1. Salome Hendry, b. Sept. 16, 1843. She married Enoch Hall Pike, Dec. 22, 1859, in Brooks County.He was born Oct. 13, 1836, served as sheriff of Brooks County and in other posts, and died March 1, 1815. His parents were John Pike and Nancy Hall Pike.Both are buried at Campground, Mt. Zion Methodist Church.
2. Sophronia Hendry, b. April 24, 1847.She married William Alexander Edmondson of Morven at the First Methodist Church, Quitman, by her father who was pastor there, July 12, 1866.Edmondson was a son of David Adam Edmondson and Dicy Tillman Edmondson of the Tallokas community of now Brooks County (then Lowndes) and was born Dec. 25, 1847.He served in the Quartermaster Department of the Confederate Army as a17 year old, collecting supplies in Florida, but was not able later to document his service.They lived in Madi-son, Florida, in 1868. Her father lived in the same area in 1870.They moved to Morven about 1872 and were active and influential in that community for many years. Both were faithful Methodists and helped to found the Morven Methodist Church.They had eight sons, no daughters, the children listed elsewhere.Sophronia Hendry died at home May 13, 1906.William died Oct. 27, 1930.Both graves are at Campground.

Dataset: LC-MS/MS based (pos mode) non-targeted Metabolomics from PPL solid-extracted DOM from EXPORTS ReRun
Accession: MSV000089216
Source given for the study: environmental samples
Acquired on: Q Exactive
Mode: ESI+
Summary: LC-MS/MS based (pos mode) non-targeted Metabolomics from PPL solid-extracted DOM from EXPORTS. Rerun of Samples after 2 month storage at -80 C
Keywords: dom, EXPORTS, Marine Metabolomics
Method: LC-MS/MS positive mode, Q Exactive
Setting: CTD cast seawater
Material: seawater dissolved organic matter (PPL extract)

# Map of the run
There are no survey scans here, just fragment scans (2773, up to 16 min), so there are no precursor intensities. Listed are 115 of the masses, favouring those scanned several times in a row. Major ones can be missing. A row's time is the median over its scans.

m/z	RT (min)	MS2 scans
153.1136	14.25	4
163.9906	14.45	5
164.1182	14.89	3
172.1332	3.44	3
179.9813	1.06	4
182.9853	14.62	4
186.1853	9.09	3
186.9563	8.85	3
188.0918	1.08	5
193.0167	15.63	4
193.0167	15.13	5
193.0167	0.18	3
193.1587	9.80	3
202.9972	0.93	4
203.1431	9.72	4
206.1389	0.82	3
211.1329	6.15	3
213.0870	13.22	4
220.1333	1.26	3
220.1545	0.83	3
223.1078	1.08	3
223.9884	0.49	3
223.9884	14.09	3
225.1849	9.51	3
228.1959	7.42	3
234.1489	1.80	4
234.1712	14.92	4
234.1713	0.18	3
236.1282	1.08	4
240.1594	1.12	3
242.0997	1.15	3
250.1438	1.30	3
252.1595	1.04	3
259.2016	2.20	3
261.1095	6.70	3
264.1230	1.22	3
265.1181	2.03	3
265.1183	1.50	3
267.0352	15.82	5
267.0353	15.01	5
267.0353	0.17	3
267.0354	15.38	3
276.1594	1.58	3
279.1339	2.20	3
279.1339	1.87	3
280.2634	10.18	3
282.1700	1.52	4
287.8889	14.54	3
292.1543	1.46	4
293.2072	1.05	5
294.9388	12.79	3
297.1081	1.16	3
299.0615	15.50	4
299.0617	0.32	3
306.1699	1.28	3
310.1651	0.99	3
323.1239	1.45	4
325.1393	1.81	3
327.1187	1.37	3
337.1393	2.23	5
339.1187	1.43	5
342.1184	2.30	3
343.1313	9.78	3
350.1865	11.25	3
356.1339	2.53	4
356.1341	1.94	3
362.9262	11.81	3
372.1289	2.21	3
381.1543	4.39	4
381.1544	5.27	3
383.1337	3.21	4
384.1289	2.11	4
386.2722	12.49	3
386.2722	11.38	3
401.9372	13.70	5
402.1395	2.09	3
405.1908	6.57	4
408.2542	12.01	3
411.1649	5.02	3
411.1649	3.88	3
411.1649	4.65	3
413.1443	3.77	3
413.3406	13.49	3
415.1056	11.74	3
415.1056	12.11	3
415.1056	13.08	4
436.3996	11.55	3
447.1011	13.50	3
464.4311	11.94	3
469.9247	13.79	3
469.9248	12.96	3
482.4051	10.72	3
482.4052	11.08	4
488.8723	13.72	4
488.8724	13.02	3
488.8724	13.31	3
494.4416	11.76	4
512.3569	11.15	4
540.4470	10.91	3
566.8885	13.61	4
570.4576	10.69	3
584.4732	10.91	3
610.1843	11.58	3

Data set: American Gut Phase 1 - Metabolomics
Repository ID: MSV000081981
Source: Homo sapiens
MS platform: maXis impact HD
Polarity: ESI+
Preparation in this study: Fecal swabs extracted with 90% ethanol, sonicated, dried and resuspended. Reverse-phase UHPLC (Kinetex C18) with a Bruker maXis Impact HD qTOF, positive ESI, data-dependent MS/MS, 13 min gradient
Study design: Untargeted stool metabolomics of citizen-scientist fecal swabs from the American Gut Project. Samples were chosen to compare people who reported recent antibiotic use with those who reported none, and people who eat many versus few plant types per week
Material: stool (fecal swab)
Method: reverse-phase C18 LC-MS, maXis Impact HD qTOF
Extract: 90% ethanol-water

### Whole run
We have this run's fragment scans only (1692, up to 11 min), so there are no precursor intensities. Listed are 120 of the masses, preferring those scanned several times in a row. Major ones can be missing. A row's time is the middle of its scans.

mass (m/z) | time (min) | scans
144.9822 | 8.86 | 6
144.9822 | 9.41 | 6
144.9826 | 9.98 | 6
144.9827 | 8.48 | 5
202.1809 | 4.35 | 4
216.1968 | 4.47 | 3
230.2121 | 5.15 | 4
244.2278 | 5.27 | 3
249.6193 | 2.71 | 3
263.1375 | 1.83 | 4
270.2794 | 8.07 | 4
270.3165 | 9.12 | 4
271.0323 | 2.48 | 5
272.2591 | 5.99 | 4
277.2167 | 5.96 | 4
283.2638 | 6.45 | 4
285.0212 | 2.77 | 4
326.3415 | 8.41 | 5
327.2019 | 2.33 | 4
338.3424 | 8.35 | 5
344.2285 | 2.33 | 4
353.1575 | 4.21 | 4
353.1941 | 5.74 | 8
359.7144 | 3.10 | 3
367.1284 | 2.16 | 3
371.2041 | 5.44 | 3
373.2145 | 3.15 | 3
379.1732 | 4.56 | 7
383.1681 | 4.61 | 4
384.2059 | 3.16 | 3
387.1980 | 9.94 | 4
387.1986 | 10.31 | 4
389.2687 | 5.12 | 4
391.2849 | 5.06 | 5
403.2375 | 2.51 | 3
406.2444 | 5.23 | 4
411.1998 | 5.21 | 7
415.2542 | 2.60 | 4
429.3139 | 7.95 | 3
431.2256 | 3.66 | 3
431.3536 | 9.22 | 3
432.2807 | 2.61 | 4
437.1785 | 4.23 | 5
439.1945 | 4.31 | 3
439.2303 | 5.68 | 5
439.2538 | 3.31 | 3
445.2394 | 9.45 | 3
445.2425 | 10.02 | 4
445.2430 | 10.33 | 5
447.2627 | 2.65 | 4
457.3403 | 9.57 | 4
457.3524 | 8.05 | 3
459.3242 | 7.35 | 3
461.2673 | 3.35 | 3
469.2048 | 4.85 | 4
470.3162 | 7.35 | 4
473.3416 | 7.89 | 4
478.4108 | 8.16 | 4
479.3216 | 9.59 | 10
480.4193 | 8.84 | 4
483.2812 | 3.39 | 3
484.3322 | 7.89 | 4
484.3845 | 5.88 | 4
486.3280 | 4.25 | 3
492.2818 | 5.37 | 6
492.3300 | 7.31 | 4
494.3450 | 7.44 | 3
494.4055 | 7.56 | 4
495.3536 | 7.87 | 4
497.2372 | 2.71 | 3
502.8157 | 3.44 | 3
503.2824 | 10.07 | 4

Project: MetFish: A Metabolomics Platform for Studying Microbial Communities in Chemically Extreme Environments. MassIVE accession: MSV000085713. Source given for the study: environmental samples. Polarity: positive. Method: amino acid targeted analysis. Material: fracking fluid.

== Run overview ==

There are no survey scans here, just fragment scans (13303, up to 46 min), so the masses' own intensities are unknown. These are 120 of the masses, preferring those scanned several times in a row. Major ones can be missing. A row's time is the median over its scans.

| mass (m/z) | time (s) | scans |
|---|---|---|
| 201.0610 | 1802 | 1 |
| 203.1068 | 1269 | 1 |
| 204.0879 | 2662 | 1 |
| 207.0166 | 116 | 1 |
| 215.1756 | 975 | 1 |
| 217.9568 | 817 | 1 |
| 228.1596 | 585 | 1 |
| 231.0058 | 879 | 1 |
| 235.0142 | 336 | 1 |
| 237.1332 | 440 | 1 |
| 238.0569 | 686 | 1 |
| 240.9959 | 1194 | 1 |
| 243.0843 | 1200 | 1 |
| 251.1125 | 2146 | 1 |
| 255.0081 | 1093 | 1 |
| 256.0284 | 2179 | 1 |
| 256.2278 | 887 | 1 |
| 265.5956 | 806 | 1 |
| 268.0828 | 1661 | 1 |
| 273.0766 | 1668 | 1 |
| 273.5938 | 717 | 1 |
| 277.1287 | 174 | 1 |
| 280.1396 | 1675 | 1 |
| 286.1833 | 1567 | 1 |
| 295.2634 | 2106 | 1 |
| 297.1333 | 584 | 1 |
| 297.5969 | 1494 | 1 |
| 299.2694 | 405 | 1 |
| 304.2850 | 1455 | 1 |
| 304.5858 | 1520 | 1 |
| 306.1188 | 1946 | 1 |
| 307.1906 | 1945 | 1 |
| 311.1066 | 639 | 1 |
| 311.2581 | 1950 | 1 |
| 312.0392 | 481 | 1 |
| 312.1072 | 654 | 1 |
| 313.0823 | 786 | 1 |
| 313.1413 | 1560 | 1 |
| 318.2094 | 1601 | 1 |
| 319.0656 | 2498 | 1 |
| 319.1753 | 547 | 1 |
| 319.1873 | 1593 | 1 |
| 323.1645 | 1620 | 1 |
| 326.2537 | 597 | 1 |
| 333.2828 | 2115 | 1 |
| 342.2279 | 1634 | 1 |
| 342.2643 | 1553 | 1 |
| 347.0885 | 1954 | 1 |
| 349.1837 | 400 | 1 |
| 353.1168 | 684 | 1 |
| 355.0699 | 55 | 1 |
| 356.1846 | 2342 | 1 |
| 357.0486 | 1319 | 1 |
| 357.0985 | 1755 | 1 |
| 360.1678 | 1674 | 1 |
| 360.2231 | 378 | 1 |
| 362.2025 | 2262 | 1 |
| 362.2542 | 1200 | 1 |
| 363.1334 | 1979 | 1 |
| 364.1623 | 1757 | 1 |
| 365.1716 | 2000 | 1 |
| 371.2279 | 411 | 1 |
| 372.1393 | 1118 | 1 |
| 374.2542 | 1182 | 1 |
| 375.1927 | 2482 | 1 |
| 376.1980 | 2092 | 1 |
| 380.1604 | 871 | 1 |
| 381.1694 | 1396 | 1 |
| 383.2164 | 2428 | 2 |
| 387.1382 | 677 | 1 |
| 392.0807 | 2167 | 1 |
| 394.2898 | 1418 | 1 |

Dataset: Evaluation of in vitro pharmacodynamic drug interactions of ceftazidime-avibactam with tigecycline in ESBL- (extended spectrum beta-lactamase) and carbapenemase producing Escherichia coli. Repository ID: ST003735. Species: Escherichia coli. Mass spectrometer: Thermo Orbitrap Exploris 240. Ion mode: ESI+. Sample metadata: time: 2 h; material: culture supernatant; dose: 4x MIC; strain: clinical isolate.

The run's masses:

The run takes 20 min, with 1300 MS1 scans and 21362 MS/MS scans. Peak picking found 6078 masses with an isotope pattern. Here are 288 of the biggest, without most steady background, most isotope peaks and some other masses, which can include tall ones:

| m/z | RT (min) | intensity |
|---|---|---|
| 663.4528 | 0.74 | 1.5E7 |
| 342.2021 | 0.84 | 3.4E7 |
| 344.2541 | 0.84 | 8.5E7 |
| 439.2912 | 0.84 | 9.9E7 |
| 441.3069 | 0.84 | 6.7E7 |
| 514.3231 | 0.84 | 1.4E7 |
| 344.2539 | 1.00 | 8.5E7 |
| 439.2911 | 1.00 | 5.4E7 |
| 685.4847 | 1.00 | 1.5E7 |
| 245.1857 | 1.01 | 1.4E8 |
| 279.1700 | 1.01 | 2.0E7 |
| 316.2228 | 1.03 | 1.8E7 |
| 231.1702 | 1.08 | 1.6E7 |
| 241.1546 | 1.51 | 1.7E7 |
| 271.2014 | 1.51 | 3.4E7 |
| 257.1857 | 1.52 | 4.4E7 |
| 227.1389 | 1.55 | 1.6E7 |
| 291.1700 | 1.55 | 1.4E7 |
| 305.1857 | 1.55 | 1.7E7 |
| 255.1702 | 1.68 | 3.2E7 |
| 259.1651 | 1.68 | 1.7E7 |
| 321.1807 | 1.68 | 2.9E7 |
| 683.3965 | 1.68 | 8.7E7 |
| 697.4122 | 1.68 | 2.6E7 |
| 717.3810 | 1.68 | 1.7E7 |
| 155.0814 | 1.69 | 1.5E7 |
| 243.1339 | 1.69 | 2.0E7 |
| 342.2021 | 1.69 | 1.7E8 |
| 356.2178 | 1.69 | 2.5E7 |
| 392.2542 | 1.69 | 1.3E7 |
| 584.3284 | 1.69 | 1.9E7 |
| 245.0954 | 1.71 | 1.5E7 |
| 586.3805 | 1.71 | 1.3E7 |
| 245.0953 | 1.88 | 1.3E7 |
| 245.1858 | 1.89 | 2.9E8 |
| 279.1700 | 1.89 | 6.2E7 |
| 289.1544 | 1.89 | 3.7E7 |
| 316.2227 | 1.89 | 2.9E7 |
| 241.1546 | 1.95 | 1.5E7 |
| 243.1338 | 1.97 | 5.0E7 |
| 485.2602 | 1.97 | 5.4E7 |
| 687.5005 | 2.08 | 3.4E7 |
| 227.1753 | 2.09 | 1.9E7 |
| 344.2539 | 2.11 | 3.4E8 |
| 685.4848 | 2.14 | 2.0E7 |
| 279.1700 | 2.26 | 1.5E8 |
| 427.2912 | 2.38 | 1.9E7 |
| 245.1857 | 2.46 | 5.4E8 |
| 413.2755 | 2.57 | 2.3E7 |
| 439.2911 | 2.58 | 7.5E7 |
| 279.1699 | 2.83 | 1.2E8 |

The only son of the Rev. John Hendry and Abigail Campbell Hendry was William A. Hendry, born Oct. 10, 1850. He died Nov. 12, 1858, in Micanopy, Florida.
Children of the second marriage: